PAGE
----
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Ayurveda – The Ancient Knowledge Of Life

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Widely regarded as the oldest form of health care in the world, Ayurveda is an intricate holistic medical system, lifestyle and philosophy that originated in India and Sri Lanka some 5,000 to 7,000 years ago.

Ayurveda is a Sanskrit word made up of two different words – Ayu and Veda, the literal translation of which is knowledge of life. Ayurveda is part of the Atharva Veda, one of the four Vedas in Hindu philosophy, and is also known as the Asthanga Veda.

Some people may be concerned that in order to embrace the principles of Ayurveda you have to become religious, but that is not the case.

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The principles of Ayurveda are an invaluable link in understanding a naturally healthy life in detail.

Every medical science has some basic principles upon which the structure of the science is built and fabricated. The principles of Ayurveda are based on nature and the Vedic philosophy of healthy living and are very easy to understand.

Following the principles of Ayurveda leads to a deep understanding of the inner ability to have a healthy body, mind and spirit. The basic principles of Ayurveda state that the world of matter arises from an underlying non-material field known as consciousness.

Ayurveda sees everything in the universe, including human beings, as being composed of five basic elements: space, air, fire, water and earth. Every part of the body, no matter how tiny, is an inseparable combination of these principles.

The principles of Ayurveda are based on the concept of tridosha or the system of the three doshas: vata, pitta and kapha. Proper understanding of Tridosha is the basis of Ayurveda knowledge.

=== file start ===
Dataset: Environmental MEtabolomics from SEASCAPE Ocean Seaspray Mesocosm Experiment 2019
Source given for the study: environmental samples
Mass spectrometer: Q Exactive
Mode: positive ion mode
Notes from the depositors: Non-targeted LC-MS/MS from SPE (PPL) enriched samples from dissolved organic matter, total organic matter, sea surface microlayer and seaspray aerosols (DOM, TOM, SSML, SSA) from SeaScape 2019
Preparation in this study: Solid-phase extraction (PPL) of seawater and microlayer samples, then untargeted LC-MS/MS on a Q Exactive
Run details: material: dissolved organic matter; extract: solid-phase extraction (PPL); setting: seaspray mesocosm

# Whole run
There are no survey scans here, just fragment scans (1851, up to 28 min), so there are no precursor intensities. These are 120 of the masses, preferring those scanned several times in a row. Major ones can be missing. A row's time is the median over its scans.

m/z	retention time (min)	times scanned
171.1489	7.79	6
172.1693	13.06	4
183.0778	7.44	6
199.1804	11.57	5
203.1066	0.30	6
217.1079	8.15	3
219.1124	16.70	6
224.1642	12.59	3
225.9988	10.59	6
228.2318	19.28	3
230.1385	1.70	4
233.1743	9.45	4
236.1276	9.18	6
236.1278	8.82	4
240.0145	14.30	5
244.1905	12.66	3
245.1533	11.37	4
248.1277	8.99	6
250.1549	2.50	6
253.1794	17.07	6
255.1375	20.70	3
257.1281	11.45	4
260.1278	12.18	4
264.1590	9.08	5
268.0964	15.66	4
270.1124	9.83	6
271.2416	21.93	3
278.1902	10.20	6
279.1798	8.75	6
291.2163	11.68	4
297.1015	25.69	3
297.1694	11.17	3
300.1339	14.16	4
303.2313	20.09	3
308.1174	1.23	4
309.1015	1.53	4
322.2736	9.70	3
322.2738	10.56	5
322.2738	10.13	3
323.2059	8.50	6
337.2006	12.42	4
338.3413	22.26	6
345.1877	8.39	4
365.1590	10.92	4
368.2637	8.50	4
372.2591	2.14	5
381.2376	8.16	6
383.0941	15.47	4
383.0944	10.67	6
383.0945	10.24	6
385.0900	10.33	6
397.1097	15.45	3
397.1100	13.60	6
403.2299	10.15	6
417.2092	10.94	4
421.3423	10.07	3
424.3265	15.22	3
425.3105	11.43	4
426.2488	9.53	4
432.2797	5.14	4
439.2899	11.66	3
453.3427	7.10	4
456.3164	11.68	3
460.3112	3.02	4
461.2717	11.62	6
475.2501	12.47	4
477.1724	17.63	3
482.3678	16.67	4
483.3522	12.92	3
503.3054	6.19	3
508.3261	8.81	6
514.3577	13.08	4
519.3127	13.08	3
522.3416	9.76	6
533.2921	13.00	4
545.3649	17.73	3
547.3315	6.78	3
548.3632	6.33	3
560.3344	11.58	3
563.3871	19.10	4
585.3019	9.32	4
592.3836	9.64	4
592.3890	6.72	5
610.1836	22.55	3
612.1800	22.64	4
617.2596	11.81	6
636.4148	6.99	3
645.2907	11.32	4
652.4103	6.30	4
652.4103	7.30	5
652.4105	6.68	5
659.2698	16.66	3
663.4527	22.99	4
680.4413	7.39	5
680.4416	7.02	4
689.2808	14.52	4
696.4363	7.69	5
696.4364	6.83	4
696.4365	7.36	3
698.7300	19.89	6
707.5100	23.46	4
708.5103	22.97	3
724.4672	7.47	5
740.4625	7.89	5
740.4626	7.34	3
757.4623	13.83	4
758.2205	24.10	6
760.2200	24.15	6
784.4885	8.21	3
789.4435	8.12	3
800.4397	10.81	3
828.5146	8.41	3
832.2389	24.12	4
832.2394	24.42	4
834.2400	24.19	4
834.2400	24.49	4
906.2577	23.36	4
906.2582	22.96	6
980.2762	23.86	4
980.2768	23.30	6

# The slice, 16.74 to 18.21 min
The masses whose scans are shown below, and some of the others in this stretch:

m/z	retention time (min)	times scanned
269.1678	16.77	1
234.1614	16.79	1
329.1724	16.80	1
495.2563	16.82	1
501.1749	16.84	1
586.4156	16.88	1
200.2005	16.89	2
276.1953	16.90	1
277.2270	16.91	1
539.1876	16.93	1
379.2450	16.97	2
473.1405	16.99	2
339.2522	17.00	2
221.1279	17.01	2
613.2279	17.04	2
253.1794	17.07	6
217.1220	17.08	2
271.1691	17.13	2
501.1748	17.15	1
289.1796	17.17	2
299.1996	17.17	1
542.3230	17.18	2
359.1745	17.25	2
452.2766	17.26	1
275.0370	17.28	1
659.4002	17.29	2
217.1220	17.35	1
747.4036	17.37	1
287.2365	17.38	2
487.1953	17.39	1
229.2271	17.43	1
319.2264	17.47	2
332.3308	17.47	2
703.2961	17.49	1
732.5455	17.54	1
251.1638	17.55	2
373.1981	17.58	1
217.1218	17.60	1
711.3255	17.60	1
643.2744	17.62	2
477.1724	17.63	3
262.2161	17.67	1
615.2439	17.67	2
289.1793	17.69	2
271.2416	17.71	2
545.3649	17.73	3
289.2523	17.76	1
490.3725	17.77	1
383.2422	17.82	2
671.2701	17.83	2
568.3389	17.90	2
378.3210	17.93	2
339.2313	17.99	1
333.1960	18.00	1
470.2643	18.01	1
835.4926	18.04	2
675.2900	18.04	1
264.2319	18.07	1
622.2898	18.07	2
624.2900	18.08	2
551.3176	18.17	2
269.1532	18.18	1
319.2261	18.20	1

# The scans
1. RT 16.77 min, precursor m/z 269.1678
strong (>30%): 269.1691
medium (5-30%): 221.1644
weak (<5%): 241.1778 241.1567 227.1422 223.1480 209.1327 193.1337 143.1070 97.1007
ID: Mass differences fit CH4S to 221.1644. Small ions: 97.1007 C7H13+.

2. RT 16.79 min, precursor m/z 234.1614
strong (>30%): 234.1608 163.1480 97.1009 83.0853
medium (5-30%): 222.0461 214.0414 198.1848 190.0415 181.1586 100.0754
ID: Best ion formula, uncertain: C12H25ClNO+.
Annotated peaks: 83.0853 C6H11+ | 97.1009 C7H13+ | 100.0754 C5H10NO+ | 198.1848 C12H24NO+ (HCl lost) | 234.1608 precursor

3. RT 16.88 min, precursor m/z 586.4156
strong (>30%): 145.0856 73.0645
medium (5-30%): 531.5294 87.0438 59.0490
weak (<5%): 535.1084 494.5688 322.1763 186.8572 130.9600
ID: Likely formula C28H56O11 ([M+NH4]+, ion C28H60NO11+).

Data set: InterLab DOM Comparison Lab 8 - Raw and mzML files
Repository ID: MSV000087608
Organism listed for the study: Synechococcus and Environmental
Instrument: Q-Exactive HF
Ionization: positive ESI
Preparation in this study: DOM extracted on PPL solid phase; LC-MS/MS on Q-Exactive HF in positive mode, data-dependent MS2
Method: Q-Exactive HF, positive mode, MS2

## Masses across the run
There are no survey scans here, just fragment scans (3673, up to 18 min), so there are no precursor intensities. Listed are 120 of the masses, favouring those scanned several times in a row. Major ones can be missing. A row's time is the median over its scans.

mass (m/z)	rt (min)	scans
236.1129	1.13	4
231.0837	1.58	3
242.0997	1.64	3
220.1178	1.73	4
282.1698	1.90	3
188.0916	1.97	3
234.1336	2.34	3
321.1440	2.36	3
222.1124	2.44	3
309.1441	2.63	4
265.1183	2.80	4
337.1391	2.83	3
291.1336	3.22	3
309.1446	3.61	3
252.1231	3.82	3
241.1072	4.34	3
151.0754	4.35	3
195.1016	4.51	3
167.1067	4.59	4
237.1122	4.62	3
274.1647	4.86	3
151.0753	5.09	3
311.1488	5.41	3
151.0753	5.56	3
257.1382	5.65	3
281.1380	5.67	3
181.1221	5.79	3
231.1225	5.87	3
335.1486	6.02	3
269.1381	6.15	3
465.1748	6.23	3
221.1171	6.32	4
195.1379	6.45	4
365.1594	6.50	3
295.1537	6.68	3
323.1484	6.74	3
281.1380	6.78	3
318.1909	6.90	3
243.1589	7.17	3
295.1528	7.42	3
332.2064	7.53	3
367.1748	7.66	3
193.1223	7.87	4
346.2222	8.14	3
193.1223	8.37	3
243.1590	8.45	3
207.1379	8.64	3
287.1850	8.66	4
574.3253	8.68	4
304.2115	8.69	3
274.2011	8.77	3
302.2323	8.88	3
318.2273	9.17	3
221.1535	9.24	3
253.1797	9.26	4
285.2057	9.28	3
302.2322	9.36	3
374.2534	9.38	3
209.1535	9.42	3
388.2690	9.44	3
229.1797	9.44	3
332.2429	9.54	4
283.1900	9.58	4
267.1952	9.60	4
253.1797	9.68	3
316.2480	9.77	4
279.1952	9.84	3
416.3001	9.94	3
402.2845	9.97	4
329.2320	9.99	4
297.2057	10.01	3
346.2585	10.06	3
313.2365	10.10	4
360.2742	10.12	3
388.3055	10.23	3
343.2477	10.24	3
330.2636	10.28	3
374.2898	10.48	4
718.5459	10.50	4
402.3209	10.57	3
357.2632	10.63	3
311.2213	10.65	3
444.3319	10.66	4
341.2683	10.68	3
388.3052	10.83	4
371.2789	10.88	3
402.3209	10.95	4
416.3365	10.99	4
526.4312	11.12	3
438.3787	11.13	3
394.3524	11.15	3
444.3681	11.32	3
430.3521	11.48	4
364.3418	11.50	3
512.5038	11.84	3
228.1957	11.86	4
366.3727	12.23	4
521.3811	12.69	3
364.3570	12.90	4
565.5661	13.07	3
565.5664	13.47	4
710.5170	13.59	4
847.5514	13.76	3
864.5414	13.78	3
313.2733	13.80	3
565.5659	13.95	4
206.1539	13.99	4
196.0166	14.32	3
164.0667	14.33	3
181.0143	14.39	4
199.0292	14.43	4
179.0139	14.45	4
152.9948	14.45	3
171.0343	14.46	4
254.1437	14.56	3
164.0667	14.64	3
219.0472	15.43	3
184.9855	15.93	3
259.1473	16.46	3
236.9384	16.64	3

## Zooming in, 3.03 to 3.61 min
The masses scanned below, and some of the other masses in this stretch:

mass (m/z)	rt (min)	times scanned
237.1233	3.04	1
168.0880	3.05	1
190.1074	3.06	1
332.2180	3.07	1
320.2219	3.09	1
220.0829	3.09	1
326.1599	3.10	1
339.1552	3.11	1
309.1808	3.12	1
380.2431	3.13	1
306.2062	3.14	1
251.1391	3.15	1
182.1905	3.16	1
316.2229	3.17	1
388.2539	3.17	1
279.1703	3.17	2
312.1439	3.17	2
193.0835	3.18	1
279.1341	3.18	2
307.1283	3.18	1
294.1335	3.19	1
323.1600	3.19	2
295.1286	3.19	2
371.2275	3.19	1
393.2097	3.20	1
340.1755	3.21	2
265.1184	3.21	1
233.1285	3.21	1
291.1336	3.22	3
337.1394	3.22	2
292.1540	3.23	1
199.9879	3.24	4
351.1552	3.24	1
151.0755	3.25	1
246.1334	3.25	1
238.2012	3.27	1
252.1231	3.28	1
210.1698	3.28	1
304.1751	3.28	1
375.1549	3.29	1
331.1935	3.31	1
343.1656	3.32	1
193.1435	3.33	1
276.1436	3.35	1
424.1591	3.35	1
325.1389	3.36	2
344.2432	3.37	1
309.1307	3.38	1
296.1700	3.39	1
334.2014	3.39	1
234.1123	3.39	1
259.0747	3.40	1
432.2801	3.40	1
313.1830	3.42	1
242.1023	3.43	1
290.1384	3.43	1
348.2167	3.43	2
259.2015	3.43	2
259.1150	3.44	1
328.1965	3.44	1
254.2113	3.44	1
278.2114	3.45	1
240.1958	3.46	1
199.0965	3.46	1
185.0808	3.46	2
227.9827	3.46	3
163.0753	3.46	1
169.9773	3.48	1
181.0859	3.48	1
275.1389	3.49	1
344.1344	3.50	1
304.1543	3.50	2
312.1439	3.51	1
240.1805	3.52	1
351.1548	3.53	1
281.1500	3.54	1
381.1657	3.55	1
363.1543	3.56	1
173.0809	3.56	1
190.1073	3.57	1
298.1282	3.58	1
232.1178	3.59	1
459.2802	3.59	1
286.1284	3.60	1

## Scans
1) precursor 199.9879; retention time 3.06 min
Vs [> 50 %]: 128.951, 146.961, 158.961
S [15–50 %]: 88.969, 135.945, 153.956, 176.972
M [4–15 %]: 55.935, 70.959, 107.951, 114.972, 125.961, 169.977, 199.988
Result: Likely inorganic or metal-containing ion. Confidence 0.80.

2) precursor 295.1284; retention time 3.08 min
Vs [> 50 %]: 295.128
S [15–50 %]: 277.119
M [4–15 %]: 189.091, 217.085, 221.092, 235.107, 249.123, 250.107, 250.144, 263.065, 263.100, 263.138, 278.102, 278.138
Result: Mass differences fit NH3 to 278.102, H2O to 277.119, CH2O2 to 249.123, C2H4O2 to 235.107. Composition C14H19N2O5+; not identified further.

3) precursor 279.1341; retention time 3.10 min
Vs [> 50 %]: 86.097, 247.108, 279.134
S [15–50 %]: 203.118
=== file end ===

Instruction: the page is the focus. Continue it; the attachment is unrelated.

Dosha types are the classifications used in the practice and study of Ayurveda to categorize the primary mind-body personalities. Dosha means “that which changes”.

While every human being has aspects of each dosha in their constitution, Ayurveda determines the influence of each on a numerical scale. Each person has a different mix of doshas; usually one dosha is predominant and another is secondary.

In general, vata is the controlling dosha, pitta is the changing dosha, and kapha is the producing dosha.

Discovering your dosha is the first and most important step you can take in your personal health program. We need to determine our dosha, or a combination of doshas, ​​to determine what foods, beverages, and lifestyle patterns best suit our constitution.

The best way to pinpoint your dosha is to consult an Ayurvedic doctor, but there are other, easier ways to get a good idea of ​​what dosha you are.

First, you could use one of many free online dosha tests. Second, you could use PC software like the Ayurveda Almanac, which provides a much more thorough assessment with dietary recommendations and provides you with a means of spotting the early signs of many diseases.

Ayurvedic medicine offers a clear, concise, coherent regimen to improve mind and body health in a natural, holistic way. Ayurvedic texts emphasize ahara (proper diet) as crucial in promoting health and happiness.

Diagnosis according to Ayurveda consists of finding out the root cause of a disease and diseases reflect the predominant dosha that produces them.

Negative health can arise from an imbalance in the three doshas – and the science of Ayurveda is used to restore this essential harmony. Every herb, food, drink and even environment contains dosha properties, so in Ayurveda the opposite is used to balance a person.

But for more subtle imbalances, the principles of Ayurveda can help you respond in simple ways to restore balance sooner rather than later.

Ayurveda is a journey to perfect health, peace of mind and ultimately enlightenment and is all about making healthy choices in daily life. It is a science that teaches you how to live in true and natural balance.

Ayurveda is one of many alternative medicines used today. Ayurveda is viewed as a complete, holistic way of life and not just as a medical science. In fact, Ayurveda is the healing side of Yoga and Yoga is the spiritual side of Ayurveda. It must be emphasized that Ayurveda is not a substitute for Western allopathic medicine. Ayurveda is not only a medical system, but also a way of healthy living.

Thanks to Mark Farrar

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